It recently snowed in my local area and I decided to go about recreating realistic snow in 3D. Snow doesn’t sound like the hardest thing to recreate. Its solid white, and covers an area from above. However snow is not perfect. Especially when its been stepped on and turned to slush! I found an amazing tutorial on Blender Guru (youtube). This tutorial explained a way of using displacement maps to manipulate a surface. I was particularly interested in the tyre treads and footprints. This is a very clever method to producing realistic snow, on top of this the material added smaller details. I wanted to try this for myself.
I followed the tutorial and used the provided resources from Blender Guru. Here I have sown my results.
looking closer at my results I picked out areas that could be improved.
I took some reference photos to further study, using reference photos is as important as looking at your subject whilst painting. The general snow structure is pretty much done, however the material could be improved. In different scenarios where snow may have fallen on cobbles, the cobbles would be visible underneath the snow. Using the displacement map is the best way to define thickness of snow. Using this information I modified the material to show another material underneath. An alternative to this, is to create a plane underneath with a different material, then using the displacement map to change its opacity.
My reference photos provided up close shots of snow, the finer details. I added an extra noise node, so the edges of the snowy area aren’t as sharp. The smaller details became a focus to selling the effect. I noticed in the PC game The Division that this effect was heavily used in their gaming engine Snow drop, thus creating rather immersive environments. Clearly this game was concentrated on graphics and new game engine features. So far this is my favourite engine alongside Unreal and Cry-engine in terms of visuals.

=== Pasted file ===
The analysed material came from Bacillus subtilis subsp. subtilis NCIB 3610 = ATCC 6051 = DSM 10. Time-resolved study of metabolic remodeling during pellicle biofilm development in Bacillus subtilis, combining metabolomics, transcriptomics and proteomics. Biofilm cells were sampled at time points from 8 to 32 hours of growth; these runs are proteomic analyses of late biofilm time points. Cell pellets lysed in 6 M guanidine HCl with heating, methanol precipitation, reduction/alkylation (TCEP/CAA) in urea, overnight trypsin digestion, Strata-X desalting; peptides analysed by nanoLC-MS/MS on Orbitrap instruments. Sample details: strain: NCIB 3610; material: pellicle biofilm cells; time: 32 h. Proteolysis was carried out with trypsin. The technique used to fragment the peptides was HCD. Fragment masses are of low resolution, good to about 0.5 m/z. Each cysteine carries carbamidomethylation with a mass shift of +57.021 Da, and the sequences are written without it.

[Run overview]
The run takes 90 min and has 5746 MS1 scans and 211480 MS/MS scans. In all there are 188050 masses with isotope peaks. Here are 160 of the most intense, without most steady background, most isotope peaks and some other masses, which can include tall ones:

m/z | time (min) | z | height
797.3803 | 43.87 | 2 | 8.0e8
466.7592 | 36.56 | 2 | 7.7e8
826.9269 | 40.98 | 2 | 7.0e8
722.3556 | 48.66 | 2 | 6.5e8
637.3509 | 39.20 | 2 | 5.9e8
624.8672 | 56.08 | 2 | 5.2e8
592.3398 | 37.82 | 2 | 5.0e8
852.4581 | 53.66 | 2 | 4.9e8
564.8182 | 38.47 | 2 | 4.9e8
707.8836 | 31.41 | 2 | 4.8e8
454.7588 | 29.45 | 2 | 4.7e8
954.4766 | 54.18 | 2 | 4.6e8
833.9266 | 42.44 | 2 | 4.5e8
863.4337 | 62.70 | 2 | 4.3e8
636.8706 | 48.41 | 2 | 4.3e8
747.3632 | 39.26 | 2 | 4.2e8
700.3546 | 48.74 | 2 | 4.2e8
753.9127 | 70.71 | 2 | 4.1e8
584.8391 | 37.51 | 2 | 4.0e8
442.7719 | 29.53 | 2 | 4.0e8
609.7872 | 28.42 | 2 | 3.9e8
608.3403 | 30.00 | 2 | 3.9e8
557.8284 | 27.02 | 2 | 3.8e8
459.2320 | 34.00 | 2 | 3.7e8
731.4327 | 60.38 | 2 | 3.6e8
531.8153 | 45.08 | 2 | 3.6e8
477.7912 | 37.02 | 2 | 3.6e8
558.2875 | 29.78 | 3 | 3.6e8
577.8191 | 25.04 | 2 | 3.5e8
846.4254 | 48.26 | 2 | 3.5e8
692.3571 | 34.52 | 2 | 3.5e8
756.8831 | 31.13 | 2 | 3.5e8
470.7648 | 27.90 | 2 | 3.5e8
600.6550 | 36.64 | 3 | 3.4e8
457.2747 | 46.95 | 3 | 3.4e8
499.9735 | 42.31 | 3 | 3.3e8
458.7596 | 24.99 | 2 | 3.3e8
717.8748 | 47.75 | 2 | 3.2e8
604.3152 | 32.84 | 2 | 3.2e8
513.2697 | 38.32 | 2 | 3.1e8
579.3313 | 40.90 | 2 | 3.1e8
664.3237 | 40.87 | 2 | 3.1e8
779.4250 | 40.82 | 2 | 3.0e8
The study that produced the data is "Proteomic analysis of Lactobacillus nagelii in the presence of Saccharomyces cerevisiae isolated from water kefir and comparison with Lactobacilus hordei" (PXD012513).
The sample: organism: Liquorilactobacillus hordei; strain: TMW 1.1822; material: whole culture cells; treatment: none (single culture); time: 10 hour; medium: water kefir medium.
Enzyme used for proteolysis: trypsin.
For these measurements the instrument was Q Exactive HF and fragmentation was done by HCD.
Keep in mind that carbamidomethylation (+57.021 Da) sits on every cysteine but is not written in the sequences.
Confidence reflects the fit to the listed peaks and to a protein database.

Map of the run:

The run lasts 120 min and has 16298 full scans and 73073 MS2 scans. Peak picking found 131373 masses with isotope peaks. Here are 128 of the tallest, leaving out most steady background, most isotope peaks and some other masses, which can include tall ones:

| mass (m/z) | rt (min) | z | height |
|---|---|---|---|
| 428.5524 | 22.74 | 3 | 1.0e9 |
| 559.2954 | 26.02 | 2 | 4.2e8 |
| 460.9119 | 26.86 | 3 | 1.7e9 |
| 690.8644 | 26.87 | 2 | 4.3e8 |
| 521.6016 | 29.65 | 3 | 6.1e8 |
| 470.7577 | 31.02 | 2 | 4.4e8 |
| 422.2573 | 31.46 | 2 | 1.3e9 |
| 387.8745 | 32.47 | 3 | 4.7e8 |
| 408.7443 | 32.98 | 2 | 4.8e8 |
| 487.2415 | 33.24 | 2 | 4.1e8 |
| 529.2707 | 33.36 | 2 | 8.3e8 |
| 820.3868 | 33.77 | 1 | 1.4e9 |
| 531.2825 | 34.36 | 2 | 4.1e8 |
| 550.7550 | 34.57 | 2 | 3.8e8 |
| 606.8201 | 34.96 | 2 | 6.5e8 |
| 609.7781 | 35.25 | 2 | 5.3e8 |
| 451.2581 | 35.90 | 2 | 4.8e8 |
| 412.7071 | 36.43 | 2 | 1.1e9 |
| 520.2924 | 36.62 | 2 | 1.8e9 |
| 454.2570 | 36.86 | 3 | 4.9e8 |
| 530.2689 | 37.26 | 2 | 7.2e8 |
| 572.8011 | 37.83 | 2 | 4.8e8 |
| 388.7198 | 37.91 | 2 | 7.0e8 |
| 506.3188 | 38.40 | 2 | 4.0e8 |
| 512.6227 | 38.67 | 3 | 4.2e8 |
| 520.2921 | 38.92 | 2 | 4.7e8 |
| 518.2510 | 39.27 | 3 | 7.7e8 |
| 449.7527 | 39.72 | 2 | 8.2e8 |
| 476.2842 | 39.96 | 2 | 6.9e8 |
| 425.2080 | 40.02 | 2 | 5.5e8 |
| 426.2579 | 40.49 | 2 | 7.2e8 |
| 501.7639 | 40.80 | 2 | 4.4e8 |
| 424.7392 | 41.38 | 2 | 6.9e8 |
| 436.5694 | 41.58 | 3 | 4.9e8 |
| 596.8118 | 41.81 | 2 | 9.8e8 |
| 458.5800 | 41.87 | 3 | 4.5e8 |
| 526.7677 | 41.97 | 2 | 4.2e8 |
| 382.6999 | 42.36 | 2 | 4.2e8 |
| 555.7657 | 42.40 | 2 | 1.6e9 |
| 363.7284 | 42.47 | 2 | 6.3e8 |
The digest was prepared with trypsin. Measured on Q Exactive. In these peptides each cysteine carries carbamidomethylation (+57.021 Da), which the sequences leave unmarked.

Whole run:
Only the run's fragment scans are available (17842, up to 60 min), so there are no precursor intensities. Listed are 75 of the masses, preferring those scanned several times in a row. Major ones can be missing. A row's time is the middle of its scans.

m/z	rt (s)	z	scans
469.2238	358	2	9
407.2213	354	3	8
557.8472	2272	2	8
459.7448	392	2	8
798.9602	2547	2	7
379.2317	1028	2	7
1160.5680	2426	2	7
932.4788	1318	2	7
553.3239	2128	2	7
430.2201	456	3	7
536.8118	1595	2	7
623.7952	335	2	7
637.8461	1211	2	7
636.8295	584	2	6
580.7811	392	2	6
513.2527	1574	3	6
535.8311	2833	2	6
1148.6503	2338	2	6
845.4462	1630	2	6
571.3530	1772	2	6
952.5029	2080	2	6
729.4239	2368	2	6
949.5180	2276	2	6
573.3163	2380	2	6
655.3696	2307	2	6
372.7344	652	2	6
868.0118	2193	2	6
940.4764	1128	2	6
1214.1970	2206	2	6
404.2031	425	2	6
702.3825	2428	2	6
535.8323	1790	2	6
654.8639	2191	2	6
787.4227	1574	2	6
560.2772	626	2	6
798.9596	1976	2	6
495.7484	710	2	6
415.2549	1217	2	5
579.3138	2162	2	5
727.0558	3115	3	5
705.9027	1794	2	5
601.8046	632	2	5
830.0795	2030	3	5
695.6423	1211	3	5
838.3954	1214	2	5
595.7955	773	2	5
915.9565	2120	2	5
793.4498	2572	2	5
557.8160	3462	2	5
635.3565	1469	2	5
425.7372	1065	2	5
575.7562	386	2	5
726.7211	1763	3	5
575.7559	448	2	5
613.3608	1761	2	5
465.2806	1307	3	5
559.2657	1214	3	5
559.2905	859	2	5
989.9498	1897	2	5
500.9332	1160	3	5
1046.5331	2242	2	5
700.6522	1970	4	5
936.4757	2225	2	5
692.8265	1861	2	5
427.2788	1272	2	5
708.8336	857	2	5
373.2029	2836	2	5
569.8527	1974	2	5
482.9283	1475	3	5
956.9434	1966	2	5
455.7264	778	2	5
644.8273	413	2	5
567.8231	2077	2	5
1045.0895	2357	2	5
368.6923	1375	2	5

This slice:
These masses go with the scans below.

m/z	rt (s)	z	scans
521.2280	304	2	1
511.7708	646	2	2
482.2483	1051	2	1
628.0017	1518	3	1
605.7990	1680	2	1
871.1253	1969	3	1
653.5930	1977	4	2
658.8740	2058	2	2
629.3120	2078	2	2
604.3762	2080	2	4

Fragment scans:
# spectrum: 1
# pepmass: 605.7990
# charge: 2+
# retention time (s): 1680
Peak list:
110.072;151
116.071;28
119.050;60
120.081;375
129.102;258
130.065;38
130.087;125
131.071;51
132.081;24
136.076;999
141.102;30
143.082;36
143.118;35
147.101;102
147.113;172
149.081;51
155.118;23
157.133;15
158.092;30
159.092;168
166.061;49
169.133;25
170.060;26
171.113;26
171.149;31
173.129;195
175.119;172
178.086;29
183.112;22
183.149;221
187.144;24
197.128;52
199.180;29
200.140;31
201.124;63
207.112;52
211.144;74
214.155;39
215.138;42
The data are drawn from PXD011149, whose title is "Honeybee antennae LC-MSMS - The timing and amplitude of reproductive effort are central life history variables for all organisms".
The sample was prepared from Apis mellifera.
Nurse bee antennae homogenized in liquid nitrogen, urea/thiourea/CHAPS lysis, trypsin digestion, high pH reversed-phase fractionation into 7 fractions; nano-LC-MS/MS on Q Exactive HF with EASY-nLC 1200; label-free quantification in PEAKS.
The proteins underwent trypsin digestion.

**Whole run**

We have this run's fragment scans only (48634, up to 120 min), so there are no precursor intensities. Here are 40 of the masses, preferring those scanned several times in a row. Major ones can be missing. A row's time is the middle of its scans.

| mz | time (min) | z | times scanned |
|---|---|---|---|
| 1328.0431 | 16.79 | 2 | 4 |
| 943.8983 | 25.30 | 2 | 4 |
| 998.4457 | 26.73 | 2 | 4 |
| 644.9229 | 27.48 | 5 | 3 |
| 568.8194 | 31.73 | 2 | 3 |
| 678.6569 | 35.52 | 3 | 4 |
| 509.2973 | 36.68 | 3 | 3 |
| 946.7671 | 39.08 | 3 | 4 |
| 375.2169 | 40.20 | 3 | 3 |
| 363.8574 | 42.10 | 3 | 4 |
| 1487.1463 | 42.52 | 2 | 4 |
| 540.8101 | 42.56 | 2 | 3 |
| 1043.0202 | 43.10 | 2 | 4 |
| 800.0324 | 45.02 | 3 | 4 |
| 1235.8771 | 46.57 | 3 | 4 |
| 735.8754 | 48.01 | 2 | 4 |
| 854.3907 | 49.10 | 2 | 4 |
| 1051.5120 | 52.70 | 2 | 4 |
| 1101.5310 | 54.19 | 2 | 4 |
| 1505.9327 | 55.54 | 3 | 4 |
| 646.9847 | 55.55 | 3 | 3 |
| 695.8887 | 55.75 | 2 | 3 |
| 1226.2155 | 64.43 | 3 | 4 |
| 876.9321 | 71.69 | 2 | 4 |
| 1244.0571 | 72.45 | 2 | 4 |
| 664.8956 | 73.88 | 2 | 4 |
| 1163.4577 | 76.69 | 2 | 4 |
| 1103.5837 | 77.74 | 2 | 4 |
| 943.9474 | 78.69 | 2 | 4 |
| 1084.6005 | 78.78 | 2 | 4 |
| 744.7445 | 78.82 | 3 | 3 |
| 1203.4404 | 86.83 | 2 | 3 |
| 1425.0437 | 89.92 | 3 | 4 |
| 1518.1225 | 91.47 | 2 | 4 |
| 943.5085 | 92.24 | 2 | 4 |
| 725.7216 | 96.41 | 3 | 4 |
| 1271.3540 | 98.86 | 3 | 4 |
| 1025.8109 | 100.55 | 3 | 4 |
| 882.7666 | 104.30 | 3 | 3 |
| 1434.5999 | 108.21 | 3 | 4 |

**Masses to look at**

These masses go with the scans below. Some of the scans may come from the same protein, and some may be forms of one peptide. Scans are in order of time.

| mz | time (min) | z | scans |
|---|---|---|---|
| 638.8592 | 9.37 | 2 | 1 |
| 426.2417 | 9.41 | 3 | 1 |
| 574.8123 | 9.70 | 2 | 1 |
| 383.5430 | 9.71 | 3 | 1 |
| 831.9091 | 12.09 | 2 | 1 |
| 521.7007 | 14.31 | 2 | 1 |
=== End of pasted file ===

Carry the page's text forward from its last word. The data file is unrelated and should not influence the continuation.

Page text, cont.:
This technique to producing snow can be transferred across different platforms.
Rain is part of the environmental cycle. So rain is seen every now and again, whether we like it or not! So it makes sense to produce 3D scenes that include wet surfaces and puddles. In this article I will be studying how rain affects materials and how to re-produce them in the virtual environment. To start I set out after a rainy day to take some photo’s in my local area. Paying particular attention to how rain affects tarmac. The way light bounces back from the wet tarmac really equalises the scene.
This is the result of the tutorial video. This gave me a node setup I understood by following the tutorial. So adding modifications is easy and understandable. From the result I highlighted areas for improvement. I wanted to take full advantage of the displacement map; so that the water slips into the lower spaces in detail. To do this I multiplied the bump map in the material nodes to get this result.
My first photographs using an old SLR, Pentax MX. I was worried all these photos would be either over or under exposed, thankfully my shutter-time judgement was correct. Using a fixed wide angle lens with a completely open aperture was a good first choice, this gave me enough light to play with. I love the warm and green colours produced by this film, the picture inst completely sharp but gives a soft feel.
Inspired by the work of Alberto Seveso, I set out to create a small set of images using my EOS700d and a small fish tank filled to the rim with water. After a small amount of research I found cream was best to produce these cloud like forms when dropped into the water. Temperature of the water was important, too cold and the inks would drop to the bottom, too warm and they would hug the surface. Shooting in RAW helps me pull out the natural colours taken from the camera that I can then boost in Photoshop later.
I would like to revisit this form of photography using a slight more lit setup, thus allowing less depth of focus to capture more of the detail.
A thick layer of snow fell over stockport, brought my camera to college to find college was closing, feeling productive I revisited the Asylum. One of my favourite photography locations. I made sure to use the Cameras large colour depth to boost the perceptual saturation so the viewer could see more colours than they would their naked eye.
A large outdoor light installation in Salford Keys, This large cubic array of lights change colour to the wind and your movement. Walking through the tentacle like dangling lights feels much like a scene from avatar, this immersive experience feels warming to the eyes despite the actual freezing feel. Salford keys is very open space and modern, a location to revisit.
Experimenting with long exposure has helped me understand more about my camera and how it works, for this project I went to an abandoned barn that would of been pitch black without my torch. I noticed I could create complicated looking lighting setups just using the one torch. A tripod was particulaly important to keep the camera steady while taking these 30″ long exposures, this also allowed me to move around with the light.